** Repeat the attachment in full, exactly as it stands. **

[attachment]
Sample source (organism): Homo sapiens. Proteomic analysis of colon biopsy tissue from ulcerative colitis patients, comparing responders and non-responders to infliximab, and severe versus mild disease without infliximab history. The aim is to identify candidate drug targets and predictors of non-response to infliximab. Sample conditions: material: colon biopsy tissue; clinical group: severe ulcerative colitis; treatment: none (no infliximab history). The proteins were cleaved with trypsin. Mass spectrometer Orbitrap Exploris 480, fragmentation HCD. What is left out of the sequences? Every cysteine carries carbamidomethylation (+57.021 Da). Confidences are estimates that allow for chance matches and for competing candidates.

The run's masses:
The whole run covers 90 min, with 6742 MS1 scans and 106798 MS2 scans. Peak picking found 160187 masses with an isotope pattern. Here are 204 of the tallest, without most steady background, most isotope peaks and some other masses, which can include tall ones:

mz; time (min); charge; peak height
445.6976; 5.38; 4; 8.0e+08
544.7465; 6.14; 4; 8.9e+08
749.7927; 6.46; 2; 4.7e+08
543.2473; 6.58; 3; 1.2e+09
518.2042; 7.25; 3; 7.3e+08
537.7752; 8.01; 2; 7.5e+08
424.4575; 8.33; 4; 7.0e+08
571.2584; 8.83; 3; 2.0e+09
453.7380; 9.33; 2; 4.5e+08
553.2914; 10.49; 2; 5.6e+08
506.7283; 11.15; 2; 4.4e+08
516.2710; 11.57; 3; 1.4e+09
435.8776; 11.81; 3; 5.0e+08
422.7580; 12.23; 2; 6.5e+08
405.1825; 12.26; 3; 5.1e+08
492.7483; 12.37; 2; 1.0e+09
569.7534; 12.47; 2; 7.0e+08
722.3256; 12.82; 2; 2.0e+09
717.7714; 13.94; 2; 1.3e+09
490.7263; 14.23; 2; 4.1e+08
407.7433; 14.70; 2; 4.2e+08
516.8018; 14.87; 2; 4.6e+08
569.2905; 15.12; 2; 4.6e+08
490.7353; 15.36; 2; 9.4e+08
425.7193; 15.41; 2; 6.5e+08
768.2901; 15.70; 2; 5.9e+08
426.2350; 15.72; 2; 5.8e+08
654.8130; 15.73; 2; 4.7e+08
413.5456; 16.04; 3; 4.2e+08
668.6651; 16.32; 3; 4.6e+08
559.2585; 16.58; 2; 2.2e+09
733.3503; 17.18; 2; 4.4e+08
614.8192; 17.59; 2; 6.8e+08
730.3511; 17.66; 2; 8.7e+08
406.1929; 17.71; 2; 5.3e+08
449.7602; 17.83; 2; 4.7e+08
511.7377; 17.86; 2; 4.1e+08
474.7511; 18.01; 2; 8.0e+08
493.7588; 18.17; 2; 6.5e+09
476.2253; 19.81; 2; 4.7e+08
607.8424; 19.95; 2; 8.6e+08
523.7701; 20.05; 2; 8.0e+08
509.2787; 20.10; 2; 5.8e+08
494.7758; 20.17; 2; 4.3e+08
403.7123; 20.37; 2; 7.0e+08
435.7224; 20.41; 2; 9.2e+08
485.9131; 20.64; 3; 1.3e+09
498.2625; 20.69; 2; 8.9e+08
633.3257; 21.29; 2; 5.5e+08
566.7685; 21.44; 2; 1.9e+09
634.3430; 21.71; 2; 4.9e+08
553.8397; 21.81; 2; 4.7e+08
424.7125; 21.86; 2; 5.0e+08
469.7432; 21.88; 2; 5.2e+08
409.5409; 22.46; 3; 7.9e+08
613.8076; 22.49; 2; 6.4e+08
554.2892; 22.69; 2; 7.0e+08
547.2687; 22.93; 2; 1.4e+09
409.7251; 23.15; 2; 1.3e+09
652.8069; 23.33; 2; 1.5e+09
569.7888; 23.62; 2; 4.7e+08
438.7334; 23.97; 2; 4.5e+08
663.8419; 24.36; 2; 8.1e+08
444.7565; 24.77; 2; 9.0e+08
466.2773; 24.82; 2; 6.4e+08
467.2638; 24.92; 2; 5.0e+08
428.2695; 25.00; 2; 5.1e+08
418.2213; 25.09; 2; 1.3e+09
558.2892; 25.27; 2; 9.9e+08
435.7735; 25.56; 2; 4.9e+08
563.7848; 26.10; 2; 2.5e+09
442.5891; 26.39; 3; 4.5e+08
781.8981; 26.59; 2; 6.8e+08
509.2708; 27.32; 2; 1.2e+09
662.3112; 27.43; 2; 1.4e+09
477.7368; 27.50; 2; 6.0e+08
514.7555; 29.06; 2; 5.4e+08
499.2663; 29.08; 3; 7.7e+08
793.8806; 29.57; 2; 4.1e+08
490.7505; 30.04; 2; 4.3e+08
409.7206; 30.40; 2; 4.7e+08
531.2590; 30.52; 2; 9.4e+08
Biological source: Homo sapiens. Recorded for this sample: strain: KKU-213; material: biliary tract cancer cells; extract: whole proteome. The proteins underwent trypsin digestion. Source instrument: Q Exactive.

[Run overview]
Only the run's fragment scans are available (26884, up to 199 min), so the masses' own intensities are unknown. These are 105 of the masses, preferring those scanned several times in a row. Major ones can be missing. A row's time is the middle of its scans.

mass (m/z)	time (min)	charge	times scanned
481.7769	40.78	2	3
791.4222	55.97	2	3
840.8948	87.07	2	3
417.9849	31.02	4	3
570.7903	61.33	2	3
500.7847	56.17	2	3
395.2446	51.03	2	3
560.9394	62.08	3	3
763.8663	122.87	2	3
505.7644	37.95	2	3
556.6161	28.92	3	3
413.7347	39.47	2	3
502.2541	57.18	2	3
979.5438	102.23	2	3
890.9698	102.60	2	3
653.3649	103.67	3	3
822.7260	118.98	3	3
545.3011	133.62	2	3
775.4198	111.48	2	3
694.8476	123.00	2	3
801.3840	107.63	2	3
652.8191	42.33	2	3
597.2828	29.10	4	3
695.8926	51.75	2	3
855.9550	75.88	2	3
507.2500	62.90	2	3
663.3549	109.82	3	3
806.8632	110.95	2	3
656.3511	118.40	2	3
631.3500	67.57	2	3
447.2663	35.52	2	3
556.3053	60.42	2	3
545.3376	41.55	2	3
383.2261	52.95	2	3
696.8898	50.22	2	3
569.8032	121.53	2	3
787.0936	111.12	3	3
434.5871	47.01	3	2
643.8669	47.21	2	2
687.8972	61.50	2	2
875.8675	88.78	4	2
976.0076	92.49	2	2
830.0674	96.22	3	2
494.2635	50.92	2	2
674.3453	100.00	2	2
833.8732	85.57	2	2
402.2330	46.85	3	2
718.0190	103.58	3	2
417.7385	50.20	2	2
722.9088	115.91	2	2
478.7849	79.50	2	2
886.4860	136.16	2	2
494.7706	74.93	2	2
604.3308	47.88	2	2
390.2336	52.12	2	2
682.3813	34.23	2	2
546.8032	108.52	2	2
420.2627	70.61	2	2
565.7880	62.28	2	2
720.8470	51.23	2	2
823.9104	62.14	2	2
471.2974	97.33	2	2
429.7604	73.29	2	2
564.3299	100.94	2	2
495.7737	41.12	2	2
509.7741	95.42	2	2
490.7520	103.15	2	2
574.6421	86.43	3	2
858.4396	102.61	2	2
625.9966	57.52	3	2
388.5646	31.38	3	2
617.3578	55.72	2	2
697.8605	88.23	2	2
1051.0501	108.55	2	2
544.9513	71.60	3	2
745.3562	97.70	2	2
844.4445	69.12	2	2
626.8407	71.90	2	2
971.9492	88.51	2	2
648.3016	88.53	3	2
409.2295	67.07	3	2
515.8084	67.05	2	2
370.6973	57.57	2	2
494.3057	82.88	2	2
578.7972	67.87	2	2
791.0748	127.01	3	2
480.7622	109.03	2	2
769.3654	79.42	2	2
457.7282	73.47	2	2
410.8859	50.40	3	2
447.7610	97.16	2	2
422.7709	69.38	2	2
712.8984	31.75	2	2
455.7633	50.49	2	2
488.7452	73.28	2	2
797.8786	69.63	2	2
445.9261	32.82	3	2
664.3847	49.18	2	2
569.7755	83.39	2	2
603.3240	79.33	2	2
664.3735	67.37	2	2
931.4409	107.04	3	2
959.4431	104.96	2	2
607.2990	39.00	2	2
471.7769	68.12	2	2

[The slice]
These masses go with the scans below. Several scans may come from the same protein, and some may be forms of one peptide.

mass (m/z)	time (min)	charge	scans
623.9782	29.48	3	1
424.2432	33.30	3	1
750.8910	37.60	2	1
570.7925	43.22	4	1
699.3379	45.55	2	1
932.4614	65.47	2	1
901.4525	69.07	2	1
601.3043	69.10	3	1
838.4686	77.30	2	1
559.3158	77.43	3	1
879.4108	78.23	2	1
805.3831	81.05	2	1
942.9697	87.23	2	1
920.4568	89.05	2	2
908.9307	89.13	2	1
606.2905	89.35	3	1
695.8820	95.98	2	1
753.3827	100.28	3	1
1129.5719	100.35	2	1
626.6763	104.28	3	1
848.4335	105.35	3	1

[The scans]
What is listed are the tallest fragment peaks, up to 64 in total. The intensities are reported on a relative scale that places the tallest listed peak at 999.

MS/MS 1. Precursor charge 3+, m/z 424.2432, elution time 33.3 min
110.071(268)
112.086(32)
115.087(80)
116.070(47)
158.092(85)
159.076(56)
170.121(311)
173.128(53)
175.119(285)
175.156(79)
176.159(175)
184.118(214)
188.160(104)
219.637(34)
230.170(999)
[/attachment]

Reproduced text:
Sample source (organism): Homo sapiens. Proteomic analysis of colon biopsy tissue from ulcerative colitis patients, comparing responders and non-responders to infliximab, and severe versus mild disease without infliximab history. The aim is to identify candidate drug targets and predictors of non-response to infliximab. Sample conditions: material: colon biopsy tissue; clinical group: severe ulcerative colitis; treatment: none (no infliximab history). The proteins were cleaved with trypsin. Mass spectrometer Orbitrap Exploris 480, fragmentation HCD. What is left out of the sequences? Every cysteine carries carbamidomethylation (+57.021 Da). Confidences are estimates that allow for chance matches and for competing candidates.

The run's masses:
The whole run covers 90 min, with 6742 MS1 scans and 106798 MS2 scans. Peak picking found 160187 masses with an isotope pattern. Here are 204 of the tallest, without most steady background, most isotope peaks and some other masses, which can include tall ones:

mz; time (min); charge; peak height
445.6976; 5.38; 4; 8.0e+08
544.7465; 6.14; 4; 8.9e+08
749.7927; 6.46; 2; 4.7e+08
543.2473; 6.58; 3; 1.2e+09
518.2042; 7.25; 3; 7.3e+08
537.7752; 8.01; 2; 7.5e+08
424.4575; 8.33; 4; 7.0e+08
571.2584; 8.83; 3; 2.0e+09
453.7380; 9.33; 2; 4.5e+08
553.2914; 10.49; 2; 5.6e+08
506.7283; 11.15; 2; 4.4e+08
516.2710; 11.57; 3; 1.4e+09
435.8776; 11.81; 3; 5.0e+08
422.7580; 12.23; 2; 6.5e+08
405.1825; 12.26; 3; 5.1e+08
492.7483; 12.37; 2; 1.0e+09
569.7534; 12.47; 2; 7.0e+08
722.3256; 12.82; 2; 2.0e+09
717.7714; 13.94; 2; 1.3e+09
490.7263; 14.23; 2; 4.1e+08
407.7433; 14.70; 2; 4.2e+08
516.8018; 14.87; 2; 4.6e+08
569.2905; 15.12; 2; 4.6e+08
490.7353; 15.36; 2; 9.4e+08
425.7193; 15.41; 2; 6.5e+08
768.2901; 15.70; 2; 5.9e+08
426.2350; 15.72; 2; 5.8e+08
654.8130; 15.73; 2; 4.7e+08
413.5456; 16.04; 3; 4.2e+08
668.6651; 16.32; 3; 4.6e+08
559.2585; 16.58; 2; 2.2e+09
733.3503; 17.18; 2; 4.4e+08
614.8192; 17.59; 2; 6.8e+08
730.3511; 17.66; 2; 8.7e+08
406.1929; 17.71; 2; 5.3e+08
449.7602; 17.83; 2; 4.7e+08
511.7377; 17.86; 2; 4.1e+08
474.7511; 18.01; 2; 8.0e+08
493.7588; 18.17; 2; 6.5e+09
476.2253; 19.81; 2; 4.7e+08
607.8424; 19.95; 2; 8.6e+08
523.7701; 20.05; 2; 8.0e+08
509.2787; 20.10; 2; 5.8e+08
494.7758; 20.17; 2; 4.3e+08
403.7123; 20.37; 2; 7.0e+08
435.7224; 20.41; 2; 9.2e+08
485.9131; 20.64; 3; 1.3e+09
498.2625; 20.69; 2; 8.9e+08
633.3257; 21.29; 2; 5.5e+08
566.7685; 21.44; 2; 1.9e+09
634.3430; 21.71; 2; 4.9e+08
553.8397; 21.81; 2; 4.7e+08
424.7125; 21.86; 2; 5.0e+08
469.7432; 21.88; 2; 5.2e+08
409.5409; 22.46; 3; 7.9e+08
613.8076; 22.49; 2; 6.4e+08
554.2892; 22.69; 2; 7.0e+08
547.2687; 22.93; 2; 1.4e+09
409.7251; 23.15; 2; 1.3e+09
652.8069; 23.33; 2; 1.5e+09
569.7888; 23.62; 2; 4.7e+08
438.7334; 23.97; 2; 4.5e+08
663.8419; 24.36; 2; 8.1e+08
444.7565; 24.77; 2; 9.0e+08
466.2773; 24.82; 2; 6.4e+08
467.2638; 24.92; 2; 5.0e+08
428.2695; 25.00; 2; 5.1e+08
418.2213; 25.09; 2; 1.3e+09
558.2892; 25.27; 2; 9.9e+08
435.7735; 25.56; 2; 4.9e+08
563.7848; 26.10; 2; 2.5e+09
442.5891; 26.39; 3; 4.5e+08
781.8981; 26.59; 2; 6.8e+08
509.2708; 27.32; 2; 1.2e+09
662.3112; 27.43; 2; 1.4e+09
477.7368; 27.50; 2; 6.0e+08
514.7555; 29.06; 2; 5.4e+08
499.2663; 29.08; 3; 7.7e+08
793.8806; 29.57; 2; 4.1e+08
490.7505; 30.04; 2; 4.3e+08
409.7206; 30.40; 2; 4.7e+08
531.2590; 30.52; 2; 9.4e+08
Biological source: Homo sapiens. Recorded for this sample: strain: KKU-213; material: biliary tract cancer cells; extract: whole proteome. The proteins underwent trypsin digestion. Source instrument: Q Exactive.

[Run overview]
Only the run's fragment scans are available (26884, up to 199 min), so the masses' own intensities are unknown. These are 105 of the masses, preferring those scanned several times in a row. Major ones can be missing. A row's time is the middle of its scans.

mass (m/z)	time (min)	charge	times scanned
481.7769	40.78	2	3
791.4222	55.97	2	3
840.8948	87.07	2	3
417.9849	31.02	4	3
570.7903	61.33	2	3
500.7847	56.17	2	3
395.2446	51.03	2	3
560.9394	62.08	3	3
763.8663	122.87	2	3
505.7644	37.95	2	3
556.6161	28.92	3	3
413.7347	39.47	2	3
502.2541	57.18	2	3
979.5438	102.23	2	3
890.9698	102.60	2	3
653.3649	103.67	3	3
822.7260	118.98	3	3
545.3011	133.62	2	3
775.4198	111.48	2	3
694.8476	123.00	2	3
801.3840	107.63	2	3
652.8191	42.33	2	3
597.2828	29.10	4	3
695.8926	51.75	2	3
855.9550	75.88	2	3
507.2500	62.90	2	3
663.3549	109.82	3	3
806.8632	110.95	2	3
656.3511	118.40	2	3
631.3500	67.57	2	3
447.2663	35.52	2	3
556.3053	60.42	2	3
545.3376	41.55	2	3
383.2261	52.95	2	3
696.8898	50.22	2	3
569.8032	121.53	2	3
787.0936	111.12	3	3
434.5871	47.01	3	2
643.8669	47.21	2	2
687.8972	61.50	2	2
875.8675	88.78	4	2
976.0076	92.49	2	2
830.0674	96.22	3	2
494.2635	50.92	2	2
674.3453	100.00	2	2
833.8732	85.57	2	2
402.2330	46.85	3	2
718.0190	103.58	3	2
417.7385	50.20	2	2
722.9088	115.91	2	2
478.7849	79.50	2	2
886.4860	136.16	2	2
494.7706	74.93	2	2
604.3308	47.88	2	2
390.2336	52.12	2	2
682.3813	34.23	2	2
546.8032	108.52	2	2
420.2627	70.61	2	2
565.7880	62.28	2	2
720.8470	51.23	2	2
823.9104	62.14	2	2
471.2974	97.33	2	2
429.7604	73.29	2	2
564.3299	100.94	2	2
495.7737	41.12	2	2
509.7741	95.42	2	2
490.7520	103.15	2	2
574.6421	86.43	3	2
858.4396	102.61	2	2
625.9966	57.52	3	2
388.5646	31.38	3	2
617.3578	55.72	2	2
697.8605	88.23	2	2
1051.0501	108.55	2	2
544.9513	71.60	3	2
745.3562	97.70	2	2
844.4445	69.12	2	2
626.8407	71.90	2	2
971.9492	88.51	2	2
648.3016	88.53	3	2
409.2295	67.07	3	2
515.8084	67.05	2	2
370.6973	57.57	2	2
494.3057	82.88	2	2
578.7972	67.87	2	2
791.0748	127.01	3	2
480.7622	109.03	2	2
769.3654	79.42	2	2
457.7282	73.47	2	2
410.8859	50.40	3	2
447.7610	97.16	2	2
422.7709	69.38	2	2
712.8984	31.75	2	2
455.7633	50.49	2	2
488.7452	73.28	2	2
797.8786	69.63	2	2
445.9261	32.82	3	2
664.3847	49.18	2	2
569.7755	83.39	2	2
603.3240	79.33	2	2
664.3735	67.37	2	2
931.4409	107.04	3	2
959.4431	104.96	2	2
607.2990	39.00	2	2
471.7769	68.12	2	2

[The slice]
These masses go with the scans below. Several scans may come from the same protein, and some may be forms of one peptide.

mass (m/z)	time (min)	charge	scans
623.9782	29.48	3	1
424.2432	33.30	3	1
750.8910	37.60	2	1
570.7925	43.22	4	1
699.3379	45.55	2	1
932.4614	65.47	2	1
901.4525	69.07	2	1
601.3043	69.10	3	1
838.4686	77.30	2	1
559.3158	77.43	3	1
879.4108	78.23	2	1
805.3831	81.05	2	1
942.9697	87.23	2	1
920.4568	89.05	2	2
908.9307	89.13	2	1
606.2905	89.35	3	1
695.8820	95.98	2	1
753.3827	100.28	3	1
1129.5719	100.35	2	1
626.6763	104.28	3	1
848.4335	105.35	3	1

[The scans]
What is listed are the tallest fragment peaks, up to 64 in total. The intensities are reported on a relative scale that places the tallest listed peak at 999.

MS/MS 1. Precursor charge 3+, m/z 424.2432, elution time 33.3 min
110.071(268)
112.086(32)
115.087(80)
116.070(47)
158.092(85)
159.076(56)
170.121(311)
173.128(53)
175.119(285)
175.156(79)
176.159(175)
184.118(214)
188.160(104)
219.637(34)
230.170(999)